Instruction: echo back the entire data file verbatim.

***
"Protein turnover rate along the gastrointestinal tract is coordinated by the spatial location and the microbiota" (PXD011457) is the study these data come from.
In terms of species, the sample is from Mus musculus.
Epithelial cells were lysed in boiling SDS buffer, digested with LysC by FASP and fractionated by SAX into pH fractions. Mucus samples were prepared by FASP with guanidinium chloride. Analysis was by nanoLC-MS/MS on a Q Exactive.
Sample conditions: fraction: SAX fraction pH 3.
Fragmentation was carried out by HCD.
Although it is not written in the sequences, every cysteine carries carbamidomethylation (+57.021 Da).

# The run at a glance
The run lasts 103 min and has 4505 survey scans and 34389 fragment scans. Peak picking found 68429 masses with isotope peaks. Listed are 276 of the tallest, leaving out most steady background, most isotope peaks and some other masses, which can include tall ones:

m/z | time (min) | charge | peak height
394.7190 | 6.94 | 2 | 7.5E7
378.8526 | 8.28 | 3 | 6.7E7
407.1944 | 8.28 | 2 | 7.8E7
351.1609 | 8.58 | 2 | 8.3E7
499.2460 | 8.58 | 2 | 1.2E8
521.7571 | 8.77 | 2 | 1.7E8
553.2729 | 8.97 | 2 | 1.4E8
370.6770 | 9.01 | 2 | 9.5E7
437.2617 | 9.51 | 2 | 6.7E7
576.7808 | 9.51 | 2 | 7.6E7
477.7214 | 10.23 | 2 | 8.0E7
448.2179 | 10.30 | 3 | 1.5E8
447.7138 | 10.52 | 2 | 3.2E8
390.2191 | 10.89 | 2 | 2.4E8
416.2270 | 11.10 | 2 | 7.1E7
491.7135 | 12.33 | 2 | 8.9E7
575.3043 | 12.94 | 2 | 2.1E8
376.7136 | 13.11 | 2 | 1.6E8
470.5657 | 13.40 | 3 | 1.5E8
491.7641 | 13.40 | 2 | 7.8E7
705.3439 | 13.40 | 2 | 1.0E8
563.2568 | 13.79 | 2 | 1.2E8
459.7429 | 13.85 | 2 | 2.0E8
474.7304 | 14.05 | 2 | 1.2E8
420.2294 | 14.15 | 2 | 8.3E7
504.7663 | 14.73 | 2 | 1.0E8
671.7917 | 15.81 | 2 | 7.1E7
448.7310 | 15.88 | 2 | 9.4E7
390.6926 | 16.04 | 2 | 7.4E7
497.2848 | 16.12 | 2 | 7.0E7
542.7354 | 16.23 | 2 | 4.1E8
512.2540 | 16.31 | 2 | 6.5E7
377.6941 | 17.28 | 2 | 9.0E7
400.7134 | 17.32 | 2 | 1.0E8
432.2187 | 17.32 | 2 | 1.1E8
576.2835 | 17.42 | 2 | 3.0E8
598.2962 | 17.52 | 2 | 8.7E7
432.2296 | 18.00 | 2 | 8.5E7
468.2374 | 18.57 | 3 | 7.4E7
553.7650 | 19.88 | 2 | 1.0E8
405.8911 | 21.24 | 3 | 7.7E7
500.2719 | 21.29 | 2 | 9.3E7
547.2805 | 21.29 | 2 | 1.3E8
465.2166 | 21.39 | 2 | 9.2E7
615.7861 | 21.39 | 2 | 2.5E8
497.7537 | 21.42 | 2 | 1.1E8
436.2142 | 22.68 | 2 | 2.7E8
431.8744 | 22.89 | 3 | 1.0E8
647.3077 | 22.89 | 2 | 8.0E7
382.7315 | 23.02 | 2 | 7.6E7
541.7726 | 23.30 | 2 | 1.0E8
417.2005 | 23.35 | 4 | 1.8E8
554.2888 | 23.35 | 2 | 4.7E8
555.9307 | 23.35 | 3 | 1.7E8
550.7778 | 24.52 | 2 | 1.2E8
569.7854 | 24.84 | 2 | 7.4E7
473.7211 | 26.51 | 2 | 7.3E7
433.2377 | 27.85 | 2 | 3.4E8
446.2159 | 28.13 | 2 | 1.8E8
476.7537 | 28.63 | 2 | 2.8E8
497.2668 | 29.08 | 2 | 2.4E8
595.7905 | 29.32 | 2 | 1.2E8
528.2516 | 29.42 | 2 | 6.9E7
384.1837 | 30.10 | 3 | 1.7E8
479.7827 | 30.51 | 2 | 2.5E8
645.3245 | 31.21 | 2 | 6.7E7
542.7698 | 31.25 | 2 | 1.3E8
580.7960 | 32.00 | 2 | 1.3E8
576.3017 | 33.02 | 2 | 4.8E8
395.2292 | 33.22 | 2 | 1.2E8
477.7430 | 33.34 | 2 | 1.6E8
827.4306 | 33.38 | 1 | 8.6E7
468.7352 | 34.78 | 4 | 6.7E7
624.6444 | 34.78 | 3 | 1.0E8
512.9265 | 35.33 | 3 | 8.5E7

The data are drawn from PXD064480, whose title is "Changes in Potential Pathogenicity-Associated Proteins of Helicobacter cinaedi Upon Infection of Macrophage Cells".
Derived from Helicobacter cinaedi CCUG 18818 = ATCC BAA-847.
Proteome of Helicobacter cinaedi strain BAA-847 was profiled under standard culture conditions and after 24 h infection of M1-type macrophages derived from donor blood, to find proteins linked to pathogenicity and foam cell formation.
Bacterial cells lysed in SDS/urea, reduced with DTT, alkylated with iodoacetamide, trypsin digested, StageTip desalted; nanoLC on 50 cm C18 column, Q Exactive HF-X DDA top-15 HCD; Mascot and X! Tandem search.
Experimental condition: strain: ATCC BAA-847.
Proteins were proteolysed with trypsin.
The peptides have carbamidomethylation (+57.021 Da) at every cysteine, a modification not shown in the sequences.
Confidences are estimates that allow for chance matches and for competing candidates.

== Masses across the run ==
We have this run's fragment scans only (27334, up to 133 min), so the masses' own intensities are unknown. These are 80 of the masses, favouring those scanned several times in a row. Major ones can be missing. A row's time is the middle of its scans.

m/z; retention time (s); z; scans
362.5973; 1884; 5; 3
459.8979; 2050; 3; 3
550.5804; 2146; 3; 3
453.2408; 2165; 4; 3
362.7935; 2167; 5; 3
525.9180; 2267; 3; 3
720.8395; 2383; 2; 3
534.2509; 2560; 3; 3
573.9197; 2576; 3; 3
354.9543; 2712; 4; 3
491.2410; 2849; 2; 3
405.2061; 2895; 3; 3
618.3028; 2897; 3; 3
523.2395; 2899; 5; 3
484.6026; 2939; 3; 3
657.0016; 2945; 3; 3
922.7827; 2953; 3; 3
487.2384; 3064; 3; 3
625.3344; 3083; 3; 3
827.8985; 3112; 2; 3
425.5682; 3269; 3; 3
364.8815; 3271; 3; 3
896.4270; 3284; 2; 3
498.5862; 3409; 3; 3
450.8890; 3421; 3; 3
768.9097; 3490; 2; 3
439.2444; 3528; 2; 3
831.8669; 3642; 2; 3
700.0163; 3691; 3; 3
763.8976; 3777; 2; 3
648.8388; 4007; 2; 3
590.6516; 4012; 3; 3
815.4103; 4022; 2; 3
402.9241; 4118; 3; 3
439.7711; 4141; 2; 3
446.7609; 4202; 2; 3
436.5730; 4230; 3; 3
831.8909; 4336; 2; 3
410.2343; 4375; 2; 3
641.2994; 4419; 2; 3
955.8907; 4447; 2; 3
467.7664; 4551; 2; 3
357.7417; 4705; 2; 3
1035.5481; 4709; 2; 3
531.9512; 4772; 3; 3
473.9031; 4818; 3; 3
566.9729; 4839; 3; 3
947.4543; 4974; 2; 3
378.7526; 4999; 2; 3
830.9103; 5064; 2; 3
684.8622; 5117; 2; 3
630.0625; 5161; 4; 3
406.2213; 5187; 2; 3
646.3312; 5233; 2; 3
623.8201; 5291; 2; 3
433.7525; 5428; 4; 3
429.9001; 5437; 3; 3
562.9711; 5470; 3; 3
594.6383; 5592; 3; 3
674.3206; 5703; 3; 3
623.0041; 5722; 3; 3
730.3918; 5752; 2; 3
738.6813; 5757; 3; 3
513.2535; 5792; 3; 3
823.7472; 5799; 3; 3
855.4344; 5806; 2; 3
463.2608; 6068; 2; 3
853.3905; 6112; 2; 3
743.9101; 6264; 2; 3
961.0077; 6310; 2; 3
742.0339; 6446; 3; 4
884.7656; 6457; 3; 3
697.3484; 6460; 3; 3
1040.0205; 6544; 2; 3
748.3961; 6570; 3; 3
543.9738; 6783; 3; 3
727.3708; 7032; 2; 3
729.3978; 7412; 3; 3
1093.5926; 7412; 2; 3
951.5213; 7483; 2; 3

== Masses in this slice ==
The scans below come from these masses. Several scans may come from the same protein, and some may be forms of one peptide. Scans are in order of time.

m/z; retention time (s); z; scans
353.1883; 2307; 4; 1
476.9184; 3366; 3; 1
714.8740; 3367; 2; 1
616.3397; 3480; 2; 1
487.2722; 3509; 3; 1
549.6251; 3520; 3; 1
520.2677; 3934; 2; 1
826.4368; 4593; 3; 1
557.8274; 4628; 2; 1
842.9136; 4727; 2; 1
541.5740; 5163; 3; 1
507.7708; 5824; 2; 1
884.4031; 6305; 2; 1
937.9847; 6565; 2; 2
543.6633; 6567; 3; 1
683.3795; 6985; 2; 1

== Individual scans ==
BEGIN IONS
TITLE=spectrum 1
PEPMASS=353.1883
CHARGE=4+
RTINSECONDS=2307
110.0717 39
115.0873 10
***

"Protein turnover rate along the gastrointestinal tract is coordinated by the spatial location and the microbiota" (PXD011457) is the study these data come from.
In terms of species, the sample is from Mus musculus.
Epithelial cells were lysed in boiling SDS buffer, digested with LysC by FASP and fractionated by SAX into pH fractions. Mucus samples were prepared by FASP with guanidinium chloride. Analysis was by nanoLC-MS/MS on a Q Exactive.
Sample conditions: fraction: SAX fraction pH 3.
Fragmentation was carried out by HCD.
Although it is not written in the sequences, every cysteine carries carbamidomethylation (+57.021 Da).

# The run at a glance
The run lasts 103 min and has 4505 survey scans and 34389 fragment scans. Peak picking found 68429 masses with isotope peaks. Listed are 276 of the tallest, leaving out most steady background, most isotope peaks and some other masses, which can include tall ones:

m/z | time (min) | charge | peak height
394.7190 | 6.94 | 2 | 7.5E7
378.8526 | 8.28 | 3 | 6.7E7
407.1944 | 8.28 | 2 | 7.8E7
351.1609 | 8.58 | 2 | 8.3E7
499.2460 | 8.58 | 2 | 1.2E8
521.7571 | 8.77 | 2 | 1.7E8
553.2729 | 8.97 | 2 | 1.4E8
370.6770 | 9.01 | 2 | 9.5E7
437.2617 | 9.51 | 2 | 6.7E7
576.7808 | 9.51 | 2 | 7.6E7
477.7214 | 10.23 | 2 | 8.0E7
448.2179 | 10.30 | 3 | 1.5E8
447.7138 | 10.52 | 2 | 3.2E8
390.2191 | 10.89 | 2 | 2.4E8
416.2270 | 11.10 | 2 | 7.1E7
491.7135 | 12.33 | 2 | 8.9E7
575.3043 | 12.94 | 2 | 2.1E8
376.7136 | 13.11 | 2 | 1.6E8
470.5657 | 13.40 | 3 | 1.5E8
491.7641 | 13.40 | 2 | 7.8E7
705.3439 | 13.40 | 2 | 1.0E8
563.2568 | 13.79 | 2 | 1.2E8
459.7429 | 13.85 | 2 | 2.0E8
474.7304 | 14.05 | 2 | 1.2E8
420.2294 | 14.15 | 2 | 8.3E7
504.7663 | 14.73 | 2 | 1.0E8
671.7917 | 15.81 | 2 | 7.1E7
448.7310 | 15.88 | 2 | 9.4E7
390.6926 | 16.04 | 2 | 7.4E7
497.2848 | 16.12 | 2 | 7.0E7
542.7354 | 16.23 | 2 | 4.1E8
512.2540 | 16.31 | 2 | 6.5E7
377.6941 | 17.28 | 2 | 9.0E7
400.7134 | 17.32 | 2 | 1.0E8
432.2187 | 17.32 | 2 | 1.1E8
576.2835 | 17.42 | 2 | 3.0E8
598.2962 | 17.52 | 2 | 8.7E7
432.2296 | 18.00 | 2 | 8.5E7
468.2374 | 18.57 | 3 | 7.4E7
553.7650 | 19.88 | 2 | 1.0E8
405.8911 | 21.24 | 3 | 7.7E7
500.2719 | 21.29 | 2 | 9.3E7
547.2805 | 21.29 | 2 | 1.3E8
465.2166 | 21.39 | 2 | 9.2E7
615.7861 | 21.39 | 2 | 2.5E8
497.7537 | 21.42 | 2 | 1.1E8
436.2142 | 22.68 | 2 | 2.7E8
431.8744 | 22.89 | 3 | 1.0E8
647.3077 | 22.89 | 2 | 8.0E7
382.7315 | 23.02 | 2 | 7.6E7
541.7726 | 23.30 | 2 | 1.0E8
417.2005 | 23.35 | 4 | 1.8E8
554.2888 | 23.35 | 2 | 4.7E8
555.9307 | 23.35 | 3 | 1.7E8
550.7778 | 24.52 | 2 | 1.2E8
569.7854 | 24.84 | 2 | 7.4E7
473.7211 | 26.51 | 2 | 7.3E7
433.2377 | 27.85 | 2 | 3.4E8
446.2159 | 28.13 | 2 | 1.8E8
476.7537 | 28.63 | 2 | 2.8E8
497.2668 | 29.08 | 2 | 2.4E8
595.7905 | 29.32 | 2 | 1.2E8
528.2516 | 29.42 | 2 | 6.9E7
384.1837 | 30.10 | 3 | 1.7E8
479.7827 | 30.51 | 2 | 2.5E8
645.3245 | 31.21 | 2 | 6.7E7
542.7698 | 31.25 | 2 | 1.3E8
580.7960 | 32.00 | 2 | 1.3E8
576.3017 | 33.02 | 2 | 4.8E8
395.2292 | 33.22 | 2 | 1.2E8
477.7430 | 33.34 | 2 | 1.6E8
827.4306 | 33.38 | 1 | 8.6E7
468.7352 | 34.78 | 4 | 6.7E7
624.6444 | 34.78 | 3 | 1.0E8
512.9265 | 35.33 | 3 | 8.5E7

The data are drawn from PXD064480, whose title is "Changes in Potential Pathogenicity-Associated Proteins of Helicobacter cinaedi Upon Infection of Macrophage Cells".
Derived from Helicobacter cinaedi CCUG 18818 = ATCC BAA-847.
Proteome of Helicobacter cinaedi strain BAA-847 was profiled under standard culture conditions and after 24 h infection of M1-type macrophages derived from donor blood, to find proteins linked to pathogenicity and foam cell formation.
Bacterial cells lysed in SDS/urea, reduced with DTT, alkylated with iodoacetamide, trypsin digested, StageTip desalted; nanoLC on 50 cm C18 column, Q Exactive HF-X DDA top-15 HCD; Mascot and X! Tandem search.
Experimental condition: strain: ATCC BAA-847.
Proteins were proteolysed with trypsin.
The peptides have carbamidomethylation (+57.021 Da) at every cysteine, a modification not shown in the sequences.
Confidences are estimates that allow for chance matches and for competing candidates.

== Masses across the run ==
We have this run's fragment scans only (27334, up to 133 min), so the masses' own intensities are unknown. These are 80 of the masses, favouring those scanned several times in a row. Major ones can be missing. A row's time is the middle of its scans.

m/z; retention time (s); z; scans
362.5973; 1884; 5; 3
459.8979; 2050; 3; 3
550.5804; 2146; 3; 3
453.2408; 2165; 4; 3
362.7935; 2167; 5; 3
525.9180; 2267; 3; 3
720.8395; 2383; 2; 3
534.2509; 2560; 3; 3
573.9197; 2576; 3; 3
354.9543; 2712; 4; 3
491.2410; 2849; 2; 3
405.2061; 2895; 3; 3
618.3028; 2897; 3; 3
523.2395; 2899; 5; 3
484.6026; 2939; 3; 3
657.0016; 2945; 3; 3
922.7827; 2953; 3; 3
487.2384; 3064; 3; 3
625.3344; 3083; 3; 3
827.8985; 3112; 2; 3
425.5682; 3269; 3; 3
364.8815; 3271; 3; 3
896.4270; 3284; 2; 3
498.5862; 3409; 3; 3
450.8890; 3421; 3; 3
768.9097; 3490; 2; 3
439.2444; 3528; 2; 3
831.8669; 3642; 2; 3
700.0163; 3691; 3; 3
763.8976; 3777; 2; 3
648.8388; 4007; 2; 3
590.6516; 4012; 3; 3
815.4103; 4022; 2; 3
402.9241; 4118; 3; 3
439.7711; 4141; 2; 3
446.7609; 4202; 2; 3
436.5730; 4230; 3; 3
831.8909; 4336; 2; 3
410.2343; 4375; 2; 3
641.2994; 4419; 2; 3
955.8907; 4447; 2; 3
467.7664; 4551; 2; 3
357.7417; 4705; 2; 3
1035.5481; 4709; 2; 3
531.9512; 4772; 3; 3
473.9031; 4818; 3; 3
566.9729; 4839; 3; 3
947.4543; 4974; 2; 3
378.7526; 4999; 2; 3
830.9103; 5064; 2; 3
684.8622; 5117; 2; 3
630.0625; 5161; 4; 3
406.2213; 5187; 2; 3
646.3312; 5233; 2; 3
623.8201; 5291; 2; 3
433.7525; 5428; 4; 3
429.9001; 5437; 3; 3
562.9711; 5470; 3; 3
594.6383; 5592; 3; 3
674.3206; 5703; 3; 3
623.0041; 5722; 3; 3
730.3918; 5752; 2; 3
738.6813; 5757; 3; 3
513.2535; 5792; 3; 3
823.7472; 5799; 3; 3
855.4344; 5806; 2; 3
463.2608; 6068; 2; 3
853.3905; 6112; 2; 3
743.9101; 6264; 2; 3
961.0077; 6310; 2; 3
742.0339; 6446; 3; 4
884.7656; 6457; 3; 3
697.3484; 6460; 3; 3
1040.0205; 6544; 2; 3
748.3961; 6570; 3; 3
543.9738; 6783; 3; 3
727.3708; 7032; 2; 3
729.3978; 7412; 3; 3
1093.5926; 7412; 2; 3
951.5213; 7483; 2; 3

== Masses in this slice ==
The scans below come from these masses. Several scans may come from the same protein, and some may be forms of one peptide. Scans are in order of time.

m/z; retention time (s); z; scans
353.1883; 2307; 4; 1
476.9184; 3366; 3; 1
714.8740; 3367; 2; 1
616.3397; 3480; 2; 1
487.2722; 3509; 3; 1
549.6251; 3520; 3; 1
520.2677; 3934; 2; 1
826.4368; 4593; 3; 1
557.8274; 4628; 2; 1
842.9136; 4727; 2; 1
541.5740; 5163; 3; 1
507.7708; 5824; 2; 1
884.4031; 6305; 2; 1
937.9847; 6565; 2; 2
543.6633; 6567; 3; 1
683.3795; 6985; 2; 1

== Individual scans ==
BEGIN IONS
TITLE=spectrum 1
PEPMASS=353.1883
CHARGE=4+
RTINSECONDS=2307
110.0717 39
115.0873 10